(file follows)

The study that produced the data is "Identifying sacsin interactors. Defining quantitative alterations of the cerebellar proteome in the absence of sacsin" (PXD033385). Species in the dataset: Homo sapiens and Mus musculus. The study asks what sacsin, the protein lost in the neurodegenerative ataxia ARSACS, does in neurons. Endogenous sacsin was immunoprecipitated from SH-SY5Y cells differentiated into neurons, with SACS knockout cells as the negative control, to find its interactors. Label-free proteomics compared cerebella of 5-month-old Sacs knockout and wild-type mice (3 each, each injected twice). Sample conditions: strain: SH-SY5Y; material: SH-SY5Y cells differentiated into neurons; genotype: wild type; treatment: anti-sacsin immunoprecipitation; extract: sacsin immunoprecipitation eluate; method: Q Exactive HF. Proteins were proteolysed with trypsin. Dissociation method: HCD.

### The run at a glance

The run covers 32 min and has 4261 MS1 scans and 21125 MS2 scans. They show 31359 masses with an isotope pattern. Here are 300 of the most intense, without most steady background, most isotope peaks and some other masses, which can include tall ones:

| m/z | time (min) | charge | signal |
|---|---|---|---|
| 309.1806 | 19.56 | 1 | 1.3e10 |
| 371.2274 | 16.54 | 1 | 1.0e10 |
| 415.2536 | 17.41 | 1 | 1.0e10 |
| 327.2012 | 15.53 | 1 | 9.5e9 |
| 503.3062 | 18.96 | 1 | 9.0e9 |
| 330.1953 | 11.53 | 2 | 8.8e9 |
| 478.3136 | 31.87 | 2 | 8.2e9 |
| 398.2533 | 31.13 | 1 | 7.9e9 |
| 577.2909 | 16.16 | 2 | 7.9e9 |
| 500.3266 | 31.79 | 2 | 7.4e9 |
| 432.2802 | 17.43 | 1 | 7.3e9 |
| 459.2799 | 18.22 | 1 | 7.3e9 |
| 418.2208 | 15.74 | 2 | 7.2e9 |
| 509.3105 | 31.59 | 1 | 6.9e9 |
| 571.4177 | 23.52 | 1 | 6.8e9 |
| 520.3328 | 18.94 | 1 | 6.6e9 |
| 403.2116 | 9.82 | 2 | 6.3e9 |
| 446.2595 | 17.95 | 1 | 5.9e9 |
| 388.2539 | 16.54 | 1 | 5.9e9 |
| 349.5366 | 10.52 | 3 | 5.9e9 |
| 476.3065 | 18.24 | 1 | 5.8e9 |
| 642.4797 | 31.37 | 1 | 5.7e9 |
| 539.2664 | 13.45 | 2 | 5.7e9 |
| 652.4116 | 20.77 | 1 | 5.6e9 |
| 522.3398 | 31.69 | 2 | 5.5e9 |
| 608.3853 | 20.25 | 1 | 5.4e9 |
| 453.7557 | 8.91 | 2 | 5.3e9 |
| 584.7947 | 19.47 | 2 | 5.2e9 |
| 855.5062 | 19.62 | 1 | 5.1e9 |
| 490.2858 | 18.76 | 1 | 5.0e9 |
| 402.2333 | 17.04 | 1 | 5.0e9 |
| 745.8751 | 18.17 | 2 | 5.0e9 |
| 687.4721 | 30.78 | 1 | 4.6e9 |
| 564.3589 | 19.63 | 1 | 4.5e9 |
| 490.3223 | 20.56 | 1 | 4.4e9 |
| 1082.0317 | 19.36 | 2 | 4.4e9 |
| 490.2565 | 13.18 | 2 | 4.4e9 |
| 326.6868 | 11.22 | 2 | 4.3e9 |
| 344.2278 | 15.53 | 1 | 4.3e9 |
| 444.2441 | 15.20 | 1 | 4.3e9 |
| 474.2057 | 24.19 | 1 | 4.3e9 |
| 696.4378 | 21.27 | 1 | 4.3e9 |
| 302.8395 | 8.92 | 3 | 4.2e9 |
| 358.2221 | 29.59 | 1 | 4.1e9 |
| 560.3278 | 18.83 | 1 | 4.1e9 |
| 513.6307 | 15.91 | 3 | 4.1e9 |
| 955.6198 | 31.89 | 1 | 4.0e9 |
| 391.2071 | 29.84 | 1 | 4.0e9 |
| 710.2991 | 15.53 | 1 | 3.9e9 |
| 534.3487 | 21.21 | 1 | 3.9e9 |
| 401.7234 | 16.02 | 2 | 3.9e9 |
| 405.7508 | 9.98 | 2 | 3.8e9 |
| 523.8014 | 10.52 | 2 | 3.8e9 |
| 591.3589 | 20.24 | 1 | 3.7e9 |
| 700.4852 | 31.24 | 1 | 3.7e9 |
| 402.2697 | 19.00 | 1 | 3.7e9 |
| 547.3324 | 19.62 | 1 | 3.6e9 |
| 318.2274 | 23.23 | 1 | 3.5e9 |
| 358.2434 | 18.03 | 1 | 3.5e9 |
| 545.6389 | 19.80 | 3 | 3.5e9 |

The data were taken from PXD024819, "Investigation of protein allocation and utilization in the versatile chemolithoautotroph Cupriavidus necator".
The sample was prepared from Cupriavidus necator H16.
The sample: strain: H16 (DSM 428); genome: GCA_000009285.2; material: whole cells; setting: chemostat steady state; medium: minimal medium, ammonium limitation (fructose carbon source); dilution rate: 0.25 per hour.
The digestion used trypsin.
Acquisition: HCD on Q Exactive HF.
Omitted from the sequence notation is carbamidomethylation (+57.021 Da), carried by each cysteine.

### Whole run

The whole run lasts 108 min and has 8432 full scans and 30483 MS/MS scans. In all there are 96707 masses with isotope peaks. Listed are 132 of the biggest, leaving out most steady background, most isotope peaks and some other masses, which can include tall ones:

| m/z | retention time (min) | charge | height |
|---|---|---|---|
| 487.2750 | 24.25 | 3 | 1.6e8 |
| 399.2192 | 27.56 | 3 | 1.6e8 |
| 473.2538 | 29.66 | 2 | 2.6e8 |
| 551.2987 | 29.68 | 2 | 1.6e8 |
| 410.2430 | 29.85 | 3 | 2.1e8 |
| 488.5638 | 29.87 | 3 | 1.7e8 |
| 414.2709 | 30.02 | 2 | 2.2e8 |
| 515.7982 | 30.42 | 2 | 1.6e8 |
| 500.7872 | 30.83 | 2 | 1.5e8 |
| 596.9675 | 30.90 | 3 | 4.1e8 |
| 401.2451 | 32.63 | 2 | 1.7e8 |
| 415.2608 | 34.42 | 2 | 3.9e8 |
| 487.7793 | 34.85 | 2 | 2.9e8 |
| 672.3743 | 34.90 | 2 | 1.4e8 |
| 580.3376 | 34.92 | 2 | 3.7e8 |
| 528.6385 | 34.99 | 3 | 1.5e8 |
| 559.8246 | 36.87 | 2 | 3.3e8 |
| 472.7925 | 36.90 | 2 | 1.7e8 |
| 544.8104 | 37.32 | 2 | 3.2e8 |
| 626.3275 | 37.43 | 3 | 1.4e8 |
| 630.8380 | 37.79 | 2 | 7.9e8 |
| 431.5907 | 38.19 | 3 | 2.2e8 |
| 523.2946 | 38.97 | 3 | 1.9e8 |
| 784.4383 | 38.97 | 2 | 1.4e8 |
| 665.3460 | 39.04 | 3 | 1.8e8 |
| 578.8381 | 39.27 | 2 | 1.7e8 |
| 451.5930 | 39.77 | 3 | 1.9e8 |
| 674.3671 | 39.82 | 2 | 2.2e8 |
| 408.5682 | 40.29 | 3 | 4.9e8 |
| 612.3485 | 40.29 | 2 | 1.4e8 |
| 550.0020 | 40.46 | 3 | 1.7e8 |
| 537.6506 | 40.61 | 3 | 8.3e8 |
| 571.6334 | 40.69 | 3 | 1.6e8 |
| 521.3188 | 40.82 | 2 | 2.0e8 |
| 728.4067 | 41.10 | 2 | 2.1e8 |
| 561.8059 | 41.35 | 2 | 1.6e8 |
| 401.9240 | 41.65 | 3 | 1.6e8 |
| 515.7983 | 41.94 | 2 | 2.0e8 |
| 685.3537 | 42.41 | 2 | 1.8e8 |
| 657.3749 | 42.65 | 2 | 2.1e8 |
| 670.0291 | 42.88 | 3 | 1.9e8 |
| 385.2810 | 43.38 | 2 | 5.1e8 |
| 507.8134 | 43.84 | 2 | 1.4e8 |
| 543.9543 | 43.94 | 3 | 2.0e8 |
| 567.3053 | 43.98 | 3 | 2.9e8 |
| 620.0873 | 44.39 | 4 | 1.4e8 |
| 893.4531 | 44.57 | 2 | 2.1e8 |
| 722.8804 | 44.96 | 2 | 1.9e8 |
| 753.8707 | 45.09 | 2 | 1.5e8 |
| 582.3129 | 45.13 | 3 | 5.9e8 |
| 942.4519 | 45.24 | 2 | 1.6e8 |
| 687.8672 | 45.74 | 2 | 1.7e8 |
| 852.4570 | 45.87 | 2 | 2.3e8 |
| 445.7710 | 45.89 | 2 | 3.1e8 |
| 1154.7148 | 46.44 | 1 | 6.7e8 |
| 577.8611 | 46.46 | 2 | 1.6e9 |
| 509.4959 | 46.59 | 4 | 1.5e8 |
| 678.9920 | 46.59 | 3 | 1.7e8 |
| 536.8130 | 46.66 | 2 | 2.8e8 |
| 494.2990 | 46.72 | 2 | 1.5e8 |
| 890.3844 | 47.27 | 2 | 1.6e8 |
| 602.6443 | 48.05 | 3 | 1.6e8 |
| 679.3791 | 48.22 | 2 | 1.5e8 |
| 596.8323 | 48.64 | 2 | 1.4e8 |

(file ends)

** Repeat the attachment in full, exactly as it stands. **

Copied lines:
The study that produced the data is "Identifying sacsin interactors. Defining quantitative alterations of the cerebellar proteome in the absence of sacsin" (PXD033385). Species in the dataset: Homo sapiens and Mus musculus. The study asks what sacsin, the protein lost in the neurodegenerative ataxia ARSACS, does in neurons. Endogenous sacsin was immunoprecipitated from SH-SY5Y cells differentiated into neurons, with SACS knockout cells as the negative control, to find its interactors. Label-free proteomics compared cerebella of 5-month-old Sacs knockout and wild-type mice (3 each, each injected twice). Sample conditions: strain: SH-SY5Y; material: SH-SY5Y cells differentiated into neurons; genotype: wild type; treatment: anti-sacsin immunoprecipitation; extract: sacsin immunoprecipitation eluate; method: Q Exactive HF. Proteins were proteolysed with trypsin. Dissociation method: HCD.

### The run at a glance

The run covers 32 min and has 4261 MS1 scans and 21125 MS2 scans. They show 31359 masses with an isotope pattern. Here are 300 of the most intense, without most steady background, most isotope peaks and some other masses, which can include tall ones:

| m/z | time (min) | charge | signal |
|---|---|---|---|
| 309.1806 | 19.56 | 1 | 1.3e10 |
| 371.2274 | 16.54 | 1 | 1.0e10 |
| 415.2536 | 17.41 | 1 | 1.0e10 |
| 327.2012 | 15.53 | 1 | 9.5e9 |
| 503.3062 | 18.96 | 1 | 9.0e9 |
| 330.1953 | 11.53 | 2 | 8.8e9 |
| 478.3136 | 31.87 | 2 | 8.2e9 |
| 398.2533 | 31.13 | 1 | 7.9e9 |
| 577.2909 | 16.16 | 2 | 7.9e9 |
| 500.3266 | 31.79 | 2 | 7.4e9 |
| 432.2802 | 17.43 | 1 | 7.3e9 |
| 459.2799 | 18.22 | 1 | 7.3e9 |
| 418.2208 | 15.74 | 2 | 7.2e9 |
| 509.3105 | 31.59 | 1 | 6.9e9 |
| 571.4177 | 23.52 | 1 | 6.8e9 |
| 520.3328 | 18.94 | 1 | 6.6e9 |
| 403.2116 | 9.82 | 2 | 6.3e9 |
| 446.2595 | 17.95 | 1 | 5.9e9 |
| 388.2539 | 16.54 | 1 | 5.9e9 |
| 349.5366 | 10.52 | 3 | 5.9e9 |
| 476.3065 | 18.24 | 1 | 5.8e9 |
| 642.4797 | 31.37 | 1 | 5.7e9 |
| 539.2664 | 13.45 | 2 | 5.7e9 |
| 652.4116 | 20.77 | 1 | 5.6e9 |
| 522.3398 | 31.69 | 2 | 5.5e9 |
| 608.3853 | 20.25 | 1 | 5.4e9 |
| 453.7557 | 8.91 | 2 | 5.3e9 |
| 584.7947 | 19.47 | 2 | 5.2e9 |
| 855.5062 | 19.62 | 1 | 5.1e9 |
| 490.2858 | 18.76 | 1 | 5.0e9 |
| 402.2333 | 17.04 | 1 | 5.0e9 |
| 745.8751 | 18.17 | 2 | 5.0e9 |
| 687.4721 | 30.78 | 1 | 4.6e9 |
| 564.3589 | 19.63 | 1 | 4.5e9 |
| 490.3223 | 20.56 | 1 | 4.4e9 |
| 1082.0317 | 19.36 | 2 | 4.4e9 |
| 490.2565 | 13.18 | 2 | 4.4e9 |
| 326.6868 | 11.22 | 2 | 4.3e9 |
| 344.2278 | 15.53 | 1 | 4.3e9 |
| 444.2441 | 15.20 | 1 | 4.3e9 |
| 474.2057 | 24.19 | 1 | 4.3e9 |
| 696.4378 | 21.27 | 1 | 4.3e9 |
| 302.8395 | 8.92 | 3 | 4.2e9 |
| 358.2221 | 29.59 | 1 | 4.1e9 |
| 560.3278 | 18.83 | 1 | 4.1e9 |
| 513.6307 | 15.91 | 3 | 4.1e9 |
| 955.6198 | 31.89 | 1 | 4.0e9 |
| 391.2071 | 29.84 | 1 | 4.0e9 |
| 710.2991 | 15.53 | 1 | 3.9e9 |
| 534.3487 | 21.21 | 1 | 3.9e9 |
| 401.7234 | 16.02 | 2 | 3.9e9 |
| 405.7508 | 9.98 | 2 | 3.8e9 |
| 523.8014 | 10.52 | 2 | 3.8e9 |
| 591.3589 | 20.24 | 1 | 3.7e9 |
| 700.4852 | 31.24 | 1 | 3.7e9 |
| 402.2697 | 19.00 | 1 | 3.7e9 |
| 547.3324 | 19.62 | 1 | 3.6e9 |
| 318.2274 | 23.23 | 1 | 3.5e9 |
| 358.2434 | 18.03 | 1 | 3.5e9 |
| 545.6389 | 19.80 | 3 | 3.5e9 |

The data were taken from PXD024819, "Investigation of protein allocation and utilization in the versatile chemolithoautotroph Cupriavidus necator".
The sample was prepared from Cupriavidus necator H16.
The sample: strain: H16 (DSM 428); genome: GCA_000009285.2; material: whole cells; setting: chemostat steady state; medium: minimal medium, ammonium limitation (fructose carbon source); dilution rate: 0.25 per hour.
The digestion used trypsin.
Acquisition: HCD on Q Exactive HF.
Omitted from the sequence notation is carbamidomethylation (+57.021 Da), carried by each cysteine.

### Whole run

The whole run lasts 108 min and has 8432 full scans and 30483 MS/MS scans. In all there are 96707 masses with isotope peaks. Listed are 132 of the biggest, leaving out most steady background, most isotope peaks and some other masses, which can include tall ones:

| m/z | retention time (min) | charge | height |
|---|---|---|---|
| 487.2750 | 24.25 | 3 | 1.6e8 |
| 399.2192 | 27.56 | 3 | 1.6e8 |
| 473.2538 | 29.66 | 2 | 2.6e8 |
| 551.2987 | 29.68 | 2 | 1.6e8 |
| 410.2430 | 29.85 | 3 | 2.1e8 |
| 488.5638 | 29.87 | 3 | 1.7e8 |
| 414.2709 | 30.02 | 2 | 2.2e8 |
| 515.7982 | 30.42 | 2 | 1.6e8 |
| 500.7872 | 30.83 | 2 | 1.5e8 |
| 596.9675 | 30.90 | 3 | 4.1e8 |
| 401.2451 | 32.63 | 2 | 1.7e8 |
| 415.2608 | 34.42 | 2 | 3.9e8 |
| 487.7793 | 34.85 | 2 | 2.9e8 |
| 672.3743 | 34.90 | 2 | 1.4e8 |
| 580.3376 | 34.92 | 2 | 3.7e8 |
| 528.6385 | 34.99 | 3 | 1.5e8 |
| 559.8246 | 36.87 | 2 | 3.3e8 |
| 472.7925 | 36.90 | 2 | 1.7e8 |
| 544.8104 | 37.32 | 2 | 3.2e8 |
| 626.3275 | 37.43 | 3 | 1.4e8 |
| 630.8380 | 37.79 | 2 | 7.9e8 |
| 431.5907 | 38.19 | 3 | 2.2e8 |
| 523.2946 | 38.97 | 3 | 1.9e8 |
| 784.4383 | 38.97 | 2 | 1.4e8 |
| 665.3460 | 39.04 | 3 | 1.8e8 |
| 578.8381 | 39.27 | 2 | 1.7e8 |
| 451.5930 | 39.77 | 3 | 1.9e8 |
| 674.3671 | 39.82 | 2 | 2.2e8 |
| 408.5682 | 40.29 | 3 | 4.9e8 |
| 612.3485 | 40.29 | 2 | 1.4e8 |
| 550.0020 | 40.46 | 3 | 1.7e8 |
| 537.6506 | 40.61 | 3 | 8.3e8 |
| 571.6334 | 40.69 | 3 | 1.6e8 |
| 521.3188 | 40.82 | 2 | 2.0e8 |
| 728.4067 | 41.10 | 2 | 2.1e8 |
| 561.8059 | 41.35 | 2 | 1.6e8 |
| 401.9240 | 41.65 | 3 | 1.6e8 |
| 515.7983 | 41.94 | 2 | 2.0e8 |
| 685.3537 | 42.41 | 2 | 1.8e8 |
| 657.3749 | 42.65 | 2 | 2.1e8 |
| 670.0291 | 42.88 | 3 | 1.9e8 |
| 385.2810 | 43.38 | 2 | 5.1e8 |
| 507.8134 | 43.84 | 2 | 1.4e8 |
| 543.9543 | 43.94 | 3 | 2.0e8 |
| 567.3053 | 43.98 | 3 | 2.9e8 |
| 620.0873 | 44.39 | 4 | 1.4e8 |
| 893.4531 | 44.57 | 2 | 2.1e8 |
| 722.8804 | 44.96 | 2 | 1.9e8 |
| 753.8707 | 45.09 | 2 | 1.5e8 |
| 582.3129 | 45.13 | 3 | 5.9e8 |
| 942.4519 | 45.24 | 2 | 1.6e8 |
| 687.8672 | 45.74 | 2 | 1.7e8 |
| 852.4570 | 45.87 | 2 | 2.3e8 |
| 445.7710 | 45.89 | 2 | 3.1e8 |
| 1154.7148 | 46.44 | 1 | 6.7e8 |
| 577.8611 | 46.46 | 2 | 1.6e9 |
| 509.4959 | 46.59 | 4 | 1.5e8 |
| 678.9920 | 46.59 | 3 | 1.7e8 |
| 536.8130 | 46.66 | 2 | 2.8e8 |
| 494.2990 | 46.72 | 2 | 1.5e8 |
| 890.3844 | 47.27 | 2 | 1.6e8 |
| 602.6443 | 48.05 | 3 | 1.6e8 |
| 679.3791 | 48.22 | 2 | 1.5e8 |
| 596.8323 | 48.64 | 2 | 1.4e8 |